The exclamation point on Carter’s fine career was his three-run, ninth-inning homer off the Phillies’ Mitch Williams that gave the Blue Jays their second straight World Series victory in 1993. After Bill Mazeroski‘s blast in 1960, it was only the second Series-ending homer in baseball history. His gleeful romp around the bases amid the Skydome pandemonium capped one of the most dramatic moments of the decade.
At Wichita State, Carter was The Sporting News‘s 1981 College Player of the Year, and the Cubs, choosing second, made him their number-one draft pick that June after Seattle selected Mike Moore. Carter played briefly in Chicago before going to Cleveland in a major seven-player deal for Rick Sutcliffe in June 1984.
A disappointment at first, he struggled with injuries until 1986, when he broke out with a .302 average, 29 homers, and a major-league-leading 121 RBIs. Sporting one of the best physiques in baseball and a happy-go-lucky disposition, he had the best offensive year by an Indian in decades but missed the 30-30 club by one homer and one stolen base.
He did reach 30-30 the following year, overcoming a salary dispute in spring training and constant shifting between the outfield and first base. When Brett Butler signed with the Giants in 1988, Carter took over center field.
The responsibility seemed to charge Carter’s hitting, but his days were numbered in Cleveland. After setting a career-high with 35 homers in 1989, he was sent to San Diego in a blockbuster deal for Sandy Alomar Jr., Chris James and Carlos Baerga. Following his first and only full NL season, in which he hit 24 homers and knocked in 115 runs for the Padres, Carter was packed in another blockbuster deal, this time with an Alomar brother (Roberto). The pair was sent to the Blue Jays for Fred McGriff and Tony Fernandez.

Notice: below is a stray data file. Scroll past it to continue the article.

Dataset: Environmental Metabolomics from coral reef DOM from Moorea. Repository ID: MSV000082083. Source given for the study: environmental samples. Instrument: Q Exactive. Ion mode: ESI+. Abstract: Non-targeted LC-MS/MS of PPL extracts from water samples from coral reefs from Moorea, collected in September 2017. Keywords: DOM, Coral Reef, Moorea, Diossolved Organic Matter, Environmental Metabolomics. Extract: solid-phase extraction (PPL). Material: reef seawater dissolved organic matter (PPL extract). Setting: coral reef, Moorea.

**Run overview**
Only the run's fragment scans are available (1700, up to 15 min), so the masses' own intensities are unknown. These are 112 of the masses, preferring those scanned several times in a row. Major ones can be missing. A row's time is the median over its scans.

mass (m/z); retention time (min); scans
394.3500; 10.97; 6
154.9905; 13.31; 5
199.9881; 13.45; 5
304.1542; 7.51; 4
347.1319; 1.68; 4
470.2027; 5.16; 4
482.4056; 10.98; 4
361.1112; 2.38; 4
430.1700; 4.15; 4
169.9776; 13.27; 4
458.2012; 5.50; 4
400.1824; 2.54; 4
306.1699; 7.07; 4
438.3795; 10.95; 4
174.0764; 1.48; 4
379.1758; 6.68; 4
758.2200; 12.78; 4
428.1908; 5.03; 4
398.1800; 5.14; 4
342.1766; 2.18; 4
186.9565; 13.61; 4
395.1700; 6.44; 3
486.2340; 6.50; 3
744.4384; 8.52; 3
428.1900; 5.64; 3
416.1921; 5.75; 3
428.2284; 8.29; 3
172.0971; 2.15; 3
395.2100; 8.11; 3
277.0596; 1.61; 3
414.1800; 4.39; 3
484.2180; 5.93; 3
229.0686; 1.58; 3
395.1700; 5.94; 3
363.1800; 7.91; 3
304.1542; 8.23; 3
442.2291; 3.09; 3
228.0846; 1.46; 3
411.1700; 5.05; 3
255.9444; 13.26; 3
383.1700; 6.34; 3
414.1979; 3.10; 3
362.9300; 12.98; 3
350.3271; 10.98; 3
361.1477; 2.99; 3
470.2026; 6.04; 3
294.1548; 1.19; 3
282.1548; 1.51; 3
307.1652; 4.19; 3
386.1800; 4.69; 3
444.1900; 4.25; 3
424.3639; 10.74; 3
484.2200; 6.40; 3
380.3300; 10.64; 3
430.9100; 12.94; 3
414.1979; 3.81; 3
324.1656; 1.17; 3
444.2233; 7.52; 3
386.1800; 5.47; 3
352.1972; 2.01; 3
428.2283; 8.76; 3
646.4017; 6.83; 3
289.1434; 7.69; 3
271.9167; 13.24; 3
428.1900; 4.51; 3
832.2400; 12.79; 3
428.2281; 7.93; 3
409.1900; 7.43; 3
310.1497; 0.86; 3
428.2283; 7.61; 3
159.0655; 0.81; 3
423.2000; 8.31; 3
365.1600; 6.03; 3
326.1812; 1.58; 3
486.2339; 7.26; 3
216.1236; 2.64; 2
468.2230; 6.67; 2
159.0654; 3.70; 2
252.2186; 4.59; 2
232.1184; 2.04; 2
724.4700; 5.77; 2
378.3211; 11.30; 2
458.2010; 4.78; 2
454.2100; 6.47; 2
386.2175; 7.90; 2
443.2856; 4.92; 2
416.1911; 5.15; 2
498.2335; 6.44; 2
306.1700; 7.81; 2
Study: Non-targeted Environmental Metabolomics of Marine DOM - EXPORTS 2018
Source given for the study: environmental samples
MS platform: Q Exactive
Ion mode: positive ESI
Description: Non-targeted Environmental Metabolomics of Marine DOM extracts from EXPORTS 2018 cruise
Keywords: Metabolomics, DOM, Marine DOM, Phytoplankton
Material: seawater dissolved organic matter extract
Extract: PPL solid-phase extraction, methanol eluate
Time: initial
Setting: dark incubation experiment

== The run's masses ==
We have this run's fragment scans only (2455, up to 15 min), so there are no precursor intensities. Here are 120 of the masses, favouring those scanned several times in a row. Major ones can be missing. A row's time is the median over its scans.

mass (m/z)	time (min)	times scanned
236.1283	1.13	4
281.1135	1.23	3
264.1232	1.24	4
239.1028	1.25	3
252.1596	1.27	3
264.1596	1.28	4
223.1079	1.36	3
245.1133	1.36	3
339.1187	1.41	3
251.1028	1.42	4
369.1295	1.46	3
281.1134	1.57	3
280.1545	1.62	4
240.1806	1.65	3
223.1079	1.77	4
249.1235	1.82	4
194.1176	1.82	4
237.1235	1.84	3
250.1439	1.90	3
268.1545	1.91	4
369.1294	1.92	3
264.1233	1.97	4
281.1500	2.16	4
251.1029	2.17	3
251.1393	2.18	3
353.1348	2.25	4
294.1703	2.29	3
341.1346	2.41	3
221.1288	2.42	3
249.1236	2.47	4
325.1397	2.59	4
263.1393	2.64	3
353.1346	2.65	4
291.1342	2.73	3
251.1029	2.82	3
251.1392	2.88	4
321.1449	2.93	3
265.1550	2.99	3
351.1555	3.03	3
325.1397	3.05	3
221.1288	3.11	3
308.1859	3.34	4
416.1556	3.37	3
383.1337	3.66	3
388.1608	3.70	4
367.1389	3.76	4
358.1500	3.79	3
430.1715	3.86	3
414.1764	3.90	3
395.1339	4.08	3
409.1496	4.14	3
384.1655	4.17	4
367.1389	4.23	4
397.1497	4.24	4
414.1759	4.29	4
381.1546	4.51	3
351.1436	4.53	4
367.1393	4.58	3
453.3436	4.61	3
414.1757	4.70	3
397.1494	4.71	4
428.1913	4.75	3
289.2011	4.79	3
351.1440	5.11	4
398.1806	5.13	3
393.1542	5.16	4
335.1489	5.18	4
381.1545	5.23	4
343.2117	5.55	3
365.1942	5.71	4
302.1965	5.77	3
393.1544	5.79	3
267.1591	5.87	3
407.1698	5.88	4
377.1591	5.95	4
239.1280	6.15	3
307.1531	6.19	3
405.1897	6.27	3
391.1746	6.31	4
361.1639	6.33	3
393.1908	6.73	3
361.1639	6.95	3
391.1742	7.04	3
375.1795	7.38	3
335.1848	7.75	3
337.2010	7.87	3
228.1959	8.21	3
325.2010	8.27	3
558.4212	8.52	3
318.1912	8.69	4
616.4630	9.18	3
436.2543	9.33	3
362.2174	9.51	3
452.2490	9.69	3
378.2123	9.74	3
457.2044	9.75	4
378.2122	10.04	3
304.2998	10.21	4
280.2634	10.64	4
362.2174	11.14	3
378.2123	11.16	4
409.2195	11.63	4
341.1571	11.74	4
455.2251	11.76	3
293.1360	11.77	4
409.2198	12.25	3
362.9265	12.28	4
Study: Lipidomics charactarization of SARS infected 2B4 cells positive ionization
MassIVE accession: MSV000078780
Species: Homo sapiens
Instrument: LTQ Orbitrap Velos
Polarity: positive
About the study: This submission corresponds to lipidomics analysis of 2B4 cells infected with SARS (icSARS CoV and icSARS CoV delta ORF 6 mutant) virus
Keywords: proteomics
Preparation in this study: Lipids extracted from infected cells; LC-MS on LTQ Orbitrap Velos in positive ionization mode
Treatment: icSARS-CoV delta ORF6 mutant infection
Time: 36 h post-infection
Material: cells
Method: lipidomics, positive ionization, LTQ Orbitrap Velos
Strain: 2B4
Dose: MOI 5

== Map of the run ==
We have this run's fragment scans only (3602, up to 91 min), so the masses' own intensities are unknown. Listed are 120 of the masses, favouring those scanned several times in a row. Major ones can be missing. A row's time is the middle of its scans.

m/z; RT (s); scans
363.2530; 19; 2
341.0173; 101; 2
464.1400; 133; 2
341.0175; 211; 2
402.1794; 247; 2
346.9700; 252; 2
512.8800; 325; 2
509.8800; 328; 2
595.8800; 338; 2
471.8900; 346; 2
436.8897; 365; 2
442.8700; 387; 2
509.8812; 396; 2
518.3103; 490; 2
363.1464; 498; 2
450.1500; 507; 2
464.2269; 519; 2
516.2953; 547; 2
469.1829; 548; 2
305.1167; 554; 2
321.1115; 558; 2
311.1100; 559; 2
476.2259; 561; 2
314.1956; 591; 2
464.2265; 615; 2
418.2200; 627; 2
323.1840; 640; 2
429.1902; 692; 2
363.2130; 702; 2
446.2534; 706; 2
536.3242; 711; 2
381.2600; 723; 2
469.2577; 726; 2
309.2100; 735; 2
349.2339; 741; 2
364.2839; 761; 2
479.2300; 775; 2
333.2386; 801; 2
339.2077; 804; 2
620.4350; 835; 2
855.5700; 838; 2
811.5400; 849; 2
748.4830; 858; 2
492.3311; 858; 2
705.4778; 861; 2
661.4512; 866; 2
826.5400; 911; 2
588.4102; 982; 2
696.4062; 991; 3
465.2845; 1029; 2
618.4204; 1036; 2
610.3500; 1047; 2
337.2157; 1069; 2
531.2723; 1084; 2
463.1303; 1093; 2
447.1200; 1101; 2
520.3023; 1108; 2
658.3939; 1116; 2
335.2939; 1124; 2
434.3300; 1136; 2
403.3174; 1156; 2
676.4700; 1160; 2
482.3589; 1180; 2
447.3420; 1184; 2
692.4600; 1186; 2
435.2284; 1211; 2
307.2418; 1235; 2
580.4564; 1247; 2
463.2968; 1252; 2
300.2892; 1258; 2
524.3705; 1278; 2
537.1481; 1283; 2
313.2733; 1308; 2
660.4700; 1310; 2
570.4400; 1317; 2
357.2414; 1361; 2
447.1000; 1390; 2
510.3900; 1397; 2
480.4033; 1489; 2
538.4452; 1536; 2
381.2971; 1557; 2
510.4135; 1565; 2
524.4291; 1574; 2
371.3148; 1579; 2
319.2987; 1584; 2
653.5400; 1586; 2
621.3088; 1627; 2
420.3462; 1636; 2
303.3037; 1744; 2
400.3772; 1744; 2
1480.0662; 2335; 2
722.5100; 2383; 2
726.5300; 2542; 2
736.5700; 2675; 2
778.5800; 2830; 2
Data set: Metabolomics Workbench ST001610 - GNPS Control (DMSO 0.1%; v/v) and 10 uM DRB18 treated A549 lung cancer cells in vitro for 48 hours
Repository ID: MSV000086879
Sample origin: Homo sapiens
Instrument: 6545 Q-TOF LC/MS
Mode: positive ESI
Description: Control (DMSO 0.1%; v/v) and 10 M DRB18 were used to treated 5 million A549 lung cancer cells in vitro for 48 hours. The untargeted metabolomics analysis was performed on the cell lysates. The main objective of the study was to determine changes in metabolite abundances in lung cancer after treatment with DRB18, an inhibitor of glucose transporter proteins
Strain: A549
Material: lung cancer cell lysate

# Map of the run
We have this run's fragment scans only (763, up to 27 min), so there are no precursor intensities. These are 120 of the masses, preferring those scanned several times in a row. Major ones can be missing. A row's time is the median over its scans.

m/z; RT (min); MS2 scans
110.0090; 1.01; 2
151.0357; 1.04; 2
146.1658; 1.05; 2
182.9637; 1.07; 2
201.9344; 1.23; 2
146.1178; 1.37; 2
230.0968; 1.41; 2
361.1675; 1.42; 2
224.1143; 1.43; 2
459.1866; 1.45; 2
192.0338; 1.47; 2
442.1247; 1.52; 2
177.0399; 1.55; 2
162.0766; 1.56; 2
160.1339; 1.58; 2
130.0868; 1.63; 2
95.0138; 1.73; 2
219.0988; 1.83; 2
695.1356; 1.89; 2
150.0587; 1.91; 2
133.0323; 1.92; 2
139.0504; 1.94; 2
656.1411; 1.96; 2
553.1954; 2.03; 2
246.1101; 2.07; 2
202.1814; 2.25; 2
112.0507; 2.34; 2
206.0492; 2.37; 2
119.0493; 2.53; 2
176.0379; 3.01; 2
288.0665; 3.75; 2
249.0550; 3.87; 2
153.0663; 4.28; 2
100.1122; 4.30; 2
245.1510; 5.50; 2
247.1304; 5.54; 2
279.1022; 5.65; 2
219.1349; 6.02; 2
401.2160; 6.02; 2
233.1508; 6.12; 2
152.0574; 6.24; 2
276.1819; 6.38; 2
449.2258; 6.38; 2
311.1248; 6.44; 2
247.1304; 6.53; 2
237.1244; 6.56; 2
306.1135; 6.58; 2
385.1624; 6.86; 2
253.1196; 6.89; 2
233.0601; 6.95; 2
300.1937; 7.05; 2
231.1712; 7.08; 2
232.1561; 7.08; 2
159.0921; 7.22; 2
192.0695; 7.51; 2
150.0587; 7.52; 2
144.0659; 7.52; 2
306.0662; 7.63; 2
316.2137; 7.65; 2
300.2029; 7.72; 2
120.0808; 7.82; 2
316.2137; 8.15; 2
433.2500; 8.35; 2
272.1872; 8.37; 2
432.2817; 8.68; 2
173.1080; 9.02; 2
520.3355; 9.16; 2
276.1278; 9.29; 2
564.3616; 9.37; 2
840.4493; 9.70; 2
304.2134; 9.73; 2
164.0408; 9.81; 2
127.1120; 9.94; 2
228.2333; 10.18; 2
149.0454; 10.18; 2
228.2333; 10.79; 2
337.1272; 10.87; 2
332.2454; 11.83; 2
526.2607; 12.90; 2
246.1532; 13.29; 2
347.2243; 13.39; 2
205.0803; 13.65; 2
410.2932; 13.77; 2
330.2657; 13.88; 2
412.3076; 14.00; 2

Back in the AL, Carter put together three straight 30-homer, 100-RBI seasons, leading the Blue Jays into the postseason all three years and to world titles in 1992 and ’93. The latter Series, of course, was capped off by Carter’s famous three-run Series-winning clout in Game Six.
In 1994, Carter became just the tenth player in major league history to hit 300 home runs and steal 200 bases. He slowed down a bit on the basepaths in 1994, but was more careful. He was 11-for-11 in stolen base attempts, and stretched the consecutive streak to 23 in 1995 before being caught in late June. In 1996, he returned to the 30-homer, 100-RBI club with 30-106 after sub-par power seasons.
After playing most of his career in the outfield, Carter spent equal time at first base and as DH in 1997, and drove in 102 runs in the process, although his average slumped to .234. Carter annoyed club management by wearing ousted manager Cito Gaston’s #43 for the last few games of the season, and he didn’t return to the club in 1998. Instead, Carter spent his last year in the majors as a reserve with the Orioles and Giants.
In 1999, he and Gaston joined Dave Stieb and George Bell as honorees in the Blue Jays’ “level of excellence.” Carter had finished his Jays career as the franchise’s all-time leader in home runs.